In order to strengthen Europol, the Stockholm Programme plans to create investigation groups consisting of civil servants of multiple member-states, and also to make the national databases of all member-states available to Europol and Eurojust. In addition, an ad-hoc network would be introduced to make it easer to join up various police forces. Data could be linked via portable appliances such as mobile phones or laptops, without the necessity of an overarching network infrastructure. Data obtained using surveillance cameras and movement sensors could then be constantly transmitted via this network. The hi-tech manufacturer IABG has announced that it wants to couple its especially developed mobile ad-hoc communications system HiMoNN (Highly Mobile Network Node)7 with the Galileo PRS Signal (GPS). This would allow mobile security service personnel to locate “suspicious” persons automatically at anytime. The new system is due to be tested for the first time during the London Olympics in 2012 and from then on will be deployed in other large sporting events and demonstrations.
Finally, the Stockholm Programme takes aim at a central achievement of the European integration process: EU citizens’ freedom to travel. While German minister of the Interior, Wolfgang Schäuble claimed that the Schengen Agreement meant “more freedom and at the same time more security”.
The Schengen Agreement did indeed make it easier for EU citizens to cross borders, namely by removing the need for time-consuming passport controls. However the Schengen Information System (SIS) has long since ceased to be a straightforward database, and now focuses on “the prevention and recognition of threats to public order and security”. Also planned is an electronic system of registration for travelling in and out of the sovereign territories of the EU member-states. The introduction of a European registration system for travellers is also being tested. Information on incoming travellers would in the future be stored electronically and linked up using a so-called “entry/exit system”. This would for example allow the immediate detection of expired visas, whereupon the responsible department would be alarmed. If the system goes ahead, the conventional passport with stamp and photo will quickly be a thing of the past. The European space would indeed remain borderless, however more under surveillance than ever.
Practically unnoticed by the public, the EU member-states are using the Stockholm Programme to persevere with their increasingly repressive policies. The programme of the next five years bolsters Fortress Europe and increases the surveillance of EU citizens, whose data is compiled, stored and processed in data networks of which is impossible to gain an overview. In this way, the EU interior ministers hope as far as possible to be able to control the citizens of Europe.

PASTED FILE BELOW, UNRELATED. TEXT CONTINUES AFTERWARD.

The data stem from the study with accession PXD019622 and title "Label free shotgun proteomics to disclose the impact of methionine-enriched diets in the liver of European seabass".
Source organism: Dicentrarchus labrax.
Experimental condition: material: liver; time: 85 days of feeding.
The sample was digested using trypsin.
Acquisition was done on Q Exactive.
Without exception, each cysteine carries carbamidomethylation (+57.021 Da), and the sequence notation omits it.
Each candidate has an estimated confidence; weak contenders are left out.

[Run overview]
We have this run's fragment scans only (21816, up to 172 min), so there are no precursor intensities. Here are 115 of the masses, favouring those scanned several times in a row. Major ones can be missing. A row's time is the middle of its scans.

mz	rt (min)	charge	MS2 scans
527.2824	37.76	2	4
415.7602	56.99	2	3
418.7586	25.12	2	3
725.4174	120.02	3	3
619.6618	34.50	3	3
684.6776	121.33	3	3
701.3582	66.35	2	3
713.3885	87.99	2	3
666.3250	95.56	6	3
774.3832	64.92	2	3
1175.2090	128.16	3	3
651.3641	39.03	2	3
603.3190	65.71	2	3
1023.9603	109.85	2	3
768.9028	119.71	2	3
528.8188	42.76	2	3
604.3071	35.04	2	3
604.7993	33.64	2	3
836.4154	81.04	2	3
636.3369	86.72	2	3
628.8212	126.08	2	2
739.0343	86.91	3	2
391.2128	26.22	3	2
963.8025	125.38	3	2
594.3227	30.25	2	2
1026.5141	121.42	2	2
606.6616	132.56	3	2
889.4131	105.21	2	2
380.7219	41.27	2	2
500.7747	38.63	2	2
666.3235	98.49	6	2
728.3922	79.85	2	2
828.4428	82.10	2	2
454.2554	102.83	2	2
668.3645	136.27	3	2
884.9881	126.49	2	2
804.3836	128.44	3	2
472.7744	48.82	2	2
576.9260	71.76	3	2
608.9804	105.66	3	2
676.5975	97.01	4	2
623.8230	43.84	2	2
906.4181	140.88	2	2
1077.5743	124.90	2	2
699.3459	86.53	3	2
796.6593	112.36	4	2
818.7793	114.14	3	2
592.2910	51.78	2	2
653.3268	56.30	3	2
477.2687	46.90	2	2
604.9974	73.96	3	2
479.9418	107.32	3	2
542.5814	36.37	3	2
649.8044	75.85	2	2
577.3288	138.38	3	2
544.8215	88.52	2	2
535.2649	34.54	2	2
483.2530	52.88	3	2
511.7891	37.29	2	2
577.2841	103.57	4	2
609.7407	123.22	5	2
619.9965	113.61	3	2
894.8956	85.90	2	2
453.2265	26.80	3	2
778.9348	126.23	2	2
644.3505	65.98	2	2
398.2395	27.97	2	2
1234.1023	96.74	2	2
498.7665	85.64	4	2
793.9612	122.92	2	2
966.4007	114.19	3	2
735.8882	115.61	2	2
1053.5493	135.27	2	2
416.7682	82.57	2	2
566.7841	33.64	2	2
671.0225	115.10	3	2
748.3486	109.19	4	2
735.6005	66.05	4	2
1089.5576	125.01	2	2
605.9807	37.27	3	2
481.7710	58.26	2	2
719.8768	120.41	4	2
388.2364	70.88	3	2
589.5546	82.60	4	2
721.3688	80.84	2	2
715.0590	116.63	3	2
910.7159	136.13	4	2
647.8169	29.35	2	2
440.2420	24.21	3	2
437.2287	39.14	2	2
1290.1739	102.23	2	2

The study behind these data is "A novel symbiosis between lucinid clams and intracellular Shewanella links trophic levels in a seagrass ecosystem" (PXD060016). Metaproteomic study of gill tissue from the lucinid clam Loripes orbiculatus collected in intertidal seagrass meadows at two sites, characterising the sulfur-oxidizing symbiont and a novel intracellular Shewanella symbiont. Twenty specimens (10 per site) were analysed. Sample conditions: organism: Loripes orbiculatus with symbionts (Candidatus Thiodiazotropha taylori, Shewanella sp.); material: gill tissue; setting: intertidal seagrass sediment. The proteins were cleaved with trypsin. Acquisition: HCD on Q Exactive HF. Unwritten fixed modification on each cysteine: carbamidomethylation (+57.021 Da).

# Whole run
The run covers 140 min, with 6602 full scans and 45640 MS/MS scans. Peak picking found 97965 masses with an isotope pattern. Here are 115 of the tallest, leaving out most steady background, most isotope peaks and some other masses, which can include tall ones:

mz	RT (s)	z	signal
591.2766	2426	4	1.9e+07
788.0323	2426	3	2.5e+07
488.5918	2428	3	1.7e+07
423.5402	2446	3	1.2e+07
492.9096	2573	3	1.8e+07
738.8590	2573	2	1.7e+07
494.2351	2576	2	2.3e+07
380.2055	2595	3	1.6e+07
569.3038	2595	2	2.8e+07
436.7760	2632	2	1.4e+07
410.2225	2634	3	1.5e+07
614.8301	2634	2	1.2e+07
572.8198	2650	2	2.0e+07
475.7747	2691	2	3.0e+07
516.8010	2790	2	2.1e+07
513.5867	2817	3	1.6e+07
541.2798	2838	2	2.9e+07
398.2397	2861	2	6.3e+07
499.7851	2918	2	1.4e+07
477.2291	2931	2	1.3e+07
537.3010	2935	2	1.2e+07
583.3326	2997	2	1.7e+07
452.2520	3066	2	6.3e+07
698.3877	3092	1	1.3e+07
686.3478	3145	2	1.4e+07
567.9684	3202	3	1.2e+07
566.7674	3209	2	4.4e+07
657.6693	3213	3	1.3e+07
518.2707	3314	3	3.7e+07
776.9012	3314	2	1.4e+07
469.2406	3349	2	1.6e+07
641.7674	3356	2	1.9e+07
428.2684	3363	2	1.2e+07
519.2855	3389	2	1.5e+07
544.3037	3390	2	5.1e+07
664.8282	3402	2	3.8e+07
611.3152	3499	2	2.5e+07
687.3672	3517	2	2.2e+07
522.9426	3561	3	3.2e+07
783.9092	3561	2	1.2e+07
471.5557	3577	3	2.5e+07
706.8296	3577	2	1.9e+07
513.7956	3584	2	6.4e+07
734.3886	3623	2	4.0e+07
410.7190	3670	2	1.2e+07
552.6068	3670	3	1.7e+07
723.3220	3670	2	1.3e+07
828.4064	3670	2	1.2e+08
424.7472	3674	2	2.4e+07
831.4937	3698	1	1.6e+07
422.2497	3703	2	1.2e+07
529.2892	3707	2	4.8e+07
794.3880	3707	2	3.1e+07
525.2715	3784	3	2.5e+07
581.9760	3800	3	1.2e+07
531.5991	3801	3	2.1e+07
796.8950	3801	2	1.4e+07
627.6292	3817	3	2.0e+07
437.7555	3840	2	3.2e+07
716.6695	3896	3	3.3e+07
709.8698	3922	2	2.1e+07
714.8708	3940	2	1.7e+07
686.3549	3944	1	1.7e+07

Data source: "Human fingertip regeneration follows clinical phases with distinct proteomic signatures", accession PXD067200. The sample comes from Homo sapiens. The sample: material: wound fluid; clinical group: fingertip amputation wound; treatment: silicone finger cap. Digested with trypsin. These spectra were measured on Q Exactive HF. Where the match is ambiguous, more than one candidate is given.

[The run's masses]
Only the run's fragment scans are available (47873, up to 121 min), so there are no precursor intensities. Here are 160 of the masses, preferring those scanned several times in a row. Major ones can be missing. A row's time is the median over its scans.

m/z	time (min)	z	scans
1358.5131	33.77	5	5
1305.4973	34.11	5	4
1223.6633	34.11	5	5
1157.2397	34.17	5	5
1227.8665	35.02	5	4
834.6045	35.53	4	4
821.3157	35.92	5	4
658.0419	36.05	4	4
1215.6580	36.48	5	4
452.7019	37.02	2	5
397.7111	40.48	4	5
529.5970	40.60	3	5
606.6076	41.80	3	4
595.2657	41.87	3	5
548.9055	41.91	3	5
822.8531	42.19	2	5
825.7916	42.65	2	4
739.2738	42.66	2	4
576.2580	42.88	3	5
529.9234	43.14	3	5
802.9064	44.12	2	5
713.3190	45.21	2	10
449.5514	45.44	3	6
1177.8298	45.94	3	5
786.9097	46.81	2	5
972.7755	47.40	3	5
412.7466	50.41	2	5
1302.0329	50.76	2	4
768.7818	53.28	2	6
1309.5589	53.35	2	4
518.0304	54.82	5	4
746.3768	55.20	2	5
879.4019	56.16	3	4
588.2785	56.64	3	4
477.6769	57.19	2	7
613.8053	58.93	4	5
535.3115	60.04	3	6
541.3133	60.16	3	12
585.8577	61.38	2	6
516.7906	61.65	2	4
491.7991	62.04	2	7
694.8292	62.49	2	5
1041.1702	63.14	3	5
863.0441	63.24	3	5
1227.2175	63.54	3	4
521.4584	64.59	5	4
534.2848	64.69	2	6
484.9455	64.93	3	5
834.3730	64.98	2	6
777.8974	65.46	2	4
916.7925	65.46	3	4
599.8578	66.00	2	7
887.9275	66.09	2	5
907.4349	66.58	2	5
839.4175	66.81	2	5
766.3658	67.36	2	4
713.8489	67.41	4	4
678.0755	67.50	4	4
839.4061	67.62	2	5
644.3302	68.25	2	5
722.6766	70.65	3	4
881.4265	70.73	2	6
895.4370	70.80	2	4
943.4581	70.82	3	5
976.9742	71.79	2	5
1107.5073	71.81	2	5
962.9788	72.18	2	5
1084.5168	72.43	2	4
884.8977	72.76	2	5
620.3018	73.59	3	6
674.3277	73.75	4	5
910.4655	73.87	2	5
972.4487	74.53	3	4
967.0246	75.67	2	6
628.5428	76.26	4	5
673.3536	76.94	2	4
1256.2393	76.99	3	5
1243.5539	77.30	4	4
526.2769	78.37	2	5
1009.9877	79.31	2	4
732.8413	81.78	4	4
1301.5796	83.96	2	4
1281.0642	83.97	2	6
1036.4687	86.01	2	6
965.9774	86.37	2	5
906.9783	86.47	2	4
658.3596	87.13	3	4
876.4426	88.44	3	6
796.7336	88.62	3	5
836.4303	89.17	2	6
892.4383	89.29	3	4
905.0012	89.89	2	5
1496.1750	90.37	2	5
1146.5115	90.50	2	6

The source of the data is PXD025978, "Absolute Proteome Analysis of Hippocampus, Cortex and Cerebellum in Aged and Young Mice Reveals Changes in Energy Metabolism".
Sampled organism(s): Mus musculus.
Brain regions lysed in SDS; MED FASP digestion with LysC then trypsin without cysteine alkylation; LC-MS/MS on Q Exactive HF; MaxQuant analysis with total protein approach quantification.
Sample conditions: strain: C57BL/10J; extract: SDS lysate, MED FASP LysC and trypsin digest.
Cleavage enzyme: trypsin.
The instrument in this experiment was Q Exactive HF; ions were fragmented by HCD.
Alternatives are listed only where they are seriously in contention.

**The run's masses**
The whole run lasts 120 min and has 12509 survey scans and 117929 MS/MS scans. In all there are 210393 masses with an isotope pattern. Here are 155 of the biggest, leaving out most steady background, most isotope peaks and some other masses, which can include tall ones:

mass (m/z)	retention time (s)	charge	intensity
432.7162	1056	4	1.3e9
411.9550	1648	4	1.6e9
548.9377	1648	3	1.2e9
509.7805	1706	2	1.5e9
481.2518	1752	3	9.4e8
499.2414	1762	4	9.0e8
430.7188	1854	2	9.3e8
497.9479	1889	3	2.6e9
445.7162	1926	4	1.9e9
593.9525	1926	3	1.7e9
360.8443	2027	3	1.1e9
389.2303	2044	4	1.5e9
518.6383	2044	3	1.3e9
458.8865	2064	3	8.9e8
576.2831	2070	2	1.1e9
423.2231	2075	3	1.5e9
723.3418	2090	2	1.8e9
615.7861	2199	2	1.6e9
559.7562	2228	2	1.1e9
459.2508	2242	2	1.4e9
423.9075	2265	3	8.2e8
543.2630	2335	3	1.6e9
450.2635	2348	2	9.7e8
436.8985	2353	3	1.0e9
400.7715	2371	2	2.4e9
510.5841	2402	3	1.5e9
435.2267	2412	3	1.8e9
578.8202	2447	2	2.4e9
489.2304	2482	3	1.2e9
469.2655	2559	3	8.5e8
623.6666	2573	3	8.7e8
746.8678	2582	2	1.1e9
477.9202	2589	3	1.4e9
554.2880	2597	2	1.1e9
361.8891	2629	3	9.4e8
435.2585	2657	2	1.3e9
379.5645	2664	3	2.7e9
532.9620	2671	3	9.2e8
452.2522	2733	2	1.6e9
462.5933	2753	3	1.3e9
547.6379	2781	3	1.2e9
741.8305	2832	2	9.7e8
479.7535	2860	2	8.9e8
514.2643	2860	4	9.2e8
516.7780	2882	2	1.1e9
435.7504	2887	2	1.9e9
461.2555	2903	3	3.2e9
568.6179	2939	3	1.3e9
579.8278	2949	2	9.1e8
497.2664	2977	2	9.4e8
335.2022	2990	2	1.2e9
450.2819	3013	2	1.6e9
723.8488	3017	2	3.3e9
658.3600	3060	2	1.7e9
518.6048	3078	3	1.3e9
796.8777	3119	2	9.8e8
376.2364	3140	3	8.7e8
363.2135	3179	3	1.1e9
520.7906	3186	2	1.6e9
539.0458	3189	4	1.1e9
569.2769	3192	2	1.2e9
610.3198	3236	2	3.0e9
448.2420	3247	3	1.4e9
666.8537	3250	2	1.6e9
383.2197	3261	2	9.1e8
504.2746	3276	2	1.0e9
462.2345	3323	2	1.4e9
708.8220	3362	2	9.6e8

It is difficult not to suspect that behind the Stockholm Programme lie governments’ fears of their own unjust social policies and the danger of crisis-like escalations. Rising unemployment, continuing redistribution from the bottom up, and growing social disadvantage among the lower rungs of society could give rise to increased social tension and political protests in the EU states. If the Stockholm Programme is any indication, large-scale demonstrations in the future will be accompanied by enormous surveillance measures along with mass police and military presence.
The dramatic threat to fundamental rights posed by the new “security architecture” is all too easily dismissed by the argument that we live in a healthy democracy and that abuse by organs of the state is impossible. The constitutional restrictions placed on official authorities and “state morality” are constantly being undermined in the name of counter-terrorism, while the balance between freedom and security has for years been shifting steadily in favour of security. It is a fact that we, as citizens of the European Union, pay heavily in terms of freedom for our supposed “gain in security”.
The crucial question, however, is: what happens when anti-democratic powers are only able to maintain their power and influence and to combat their opponents by abusing instruments introduced for the purposes of crime fighting and counter-terrorism? It would not have been the first time that social protest was itself declared “terrorism”.
The Stockholm Programme deals neither with the causes of terrorism, nor seeks to ask why people seek shelter in Europe. It is therefore unable to achieve its proclaimed aim of creating “an area of freedom, security and justice serving the citizen”.8 As the President of the European Commission José Manuel Barroso put it so well: the Stockholm Programme should bring concrete and tangible changes for EU citizens. Indeed, thanks to the Stockholm Programme, Europe’s citizens will have to accept some very concrete incursions on their freedom.
Translator's note: This formulation, included in the title of earlier drafts of the Programme, was changed in later drafts to "An open and secure Europe serving and protecting the citizens". See: http://www.se2009.eu/en/the_presidency/about_the_eu/justice_and_home_affairs/1.1965
See: Conclusions of the Chair of the Meeting of the European Council in Brussels (18/19.06.2009).
See footnote 1 -- trans.
Published 24 March 2010
Original in German
Translated by Simon Garnett
First published by Blätter für deutsche und internationale Politik 3/2010
Contributed by Blätter für deutsche und internationale Politik © Christine Wicht / Blätter für deutsche und internationale Politik / EurozinePDF/PRINT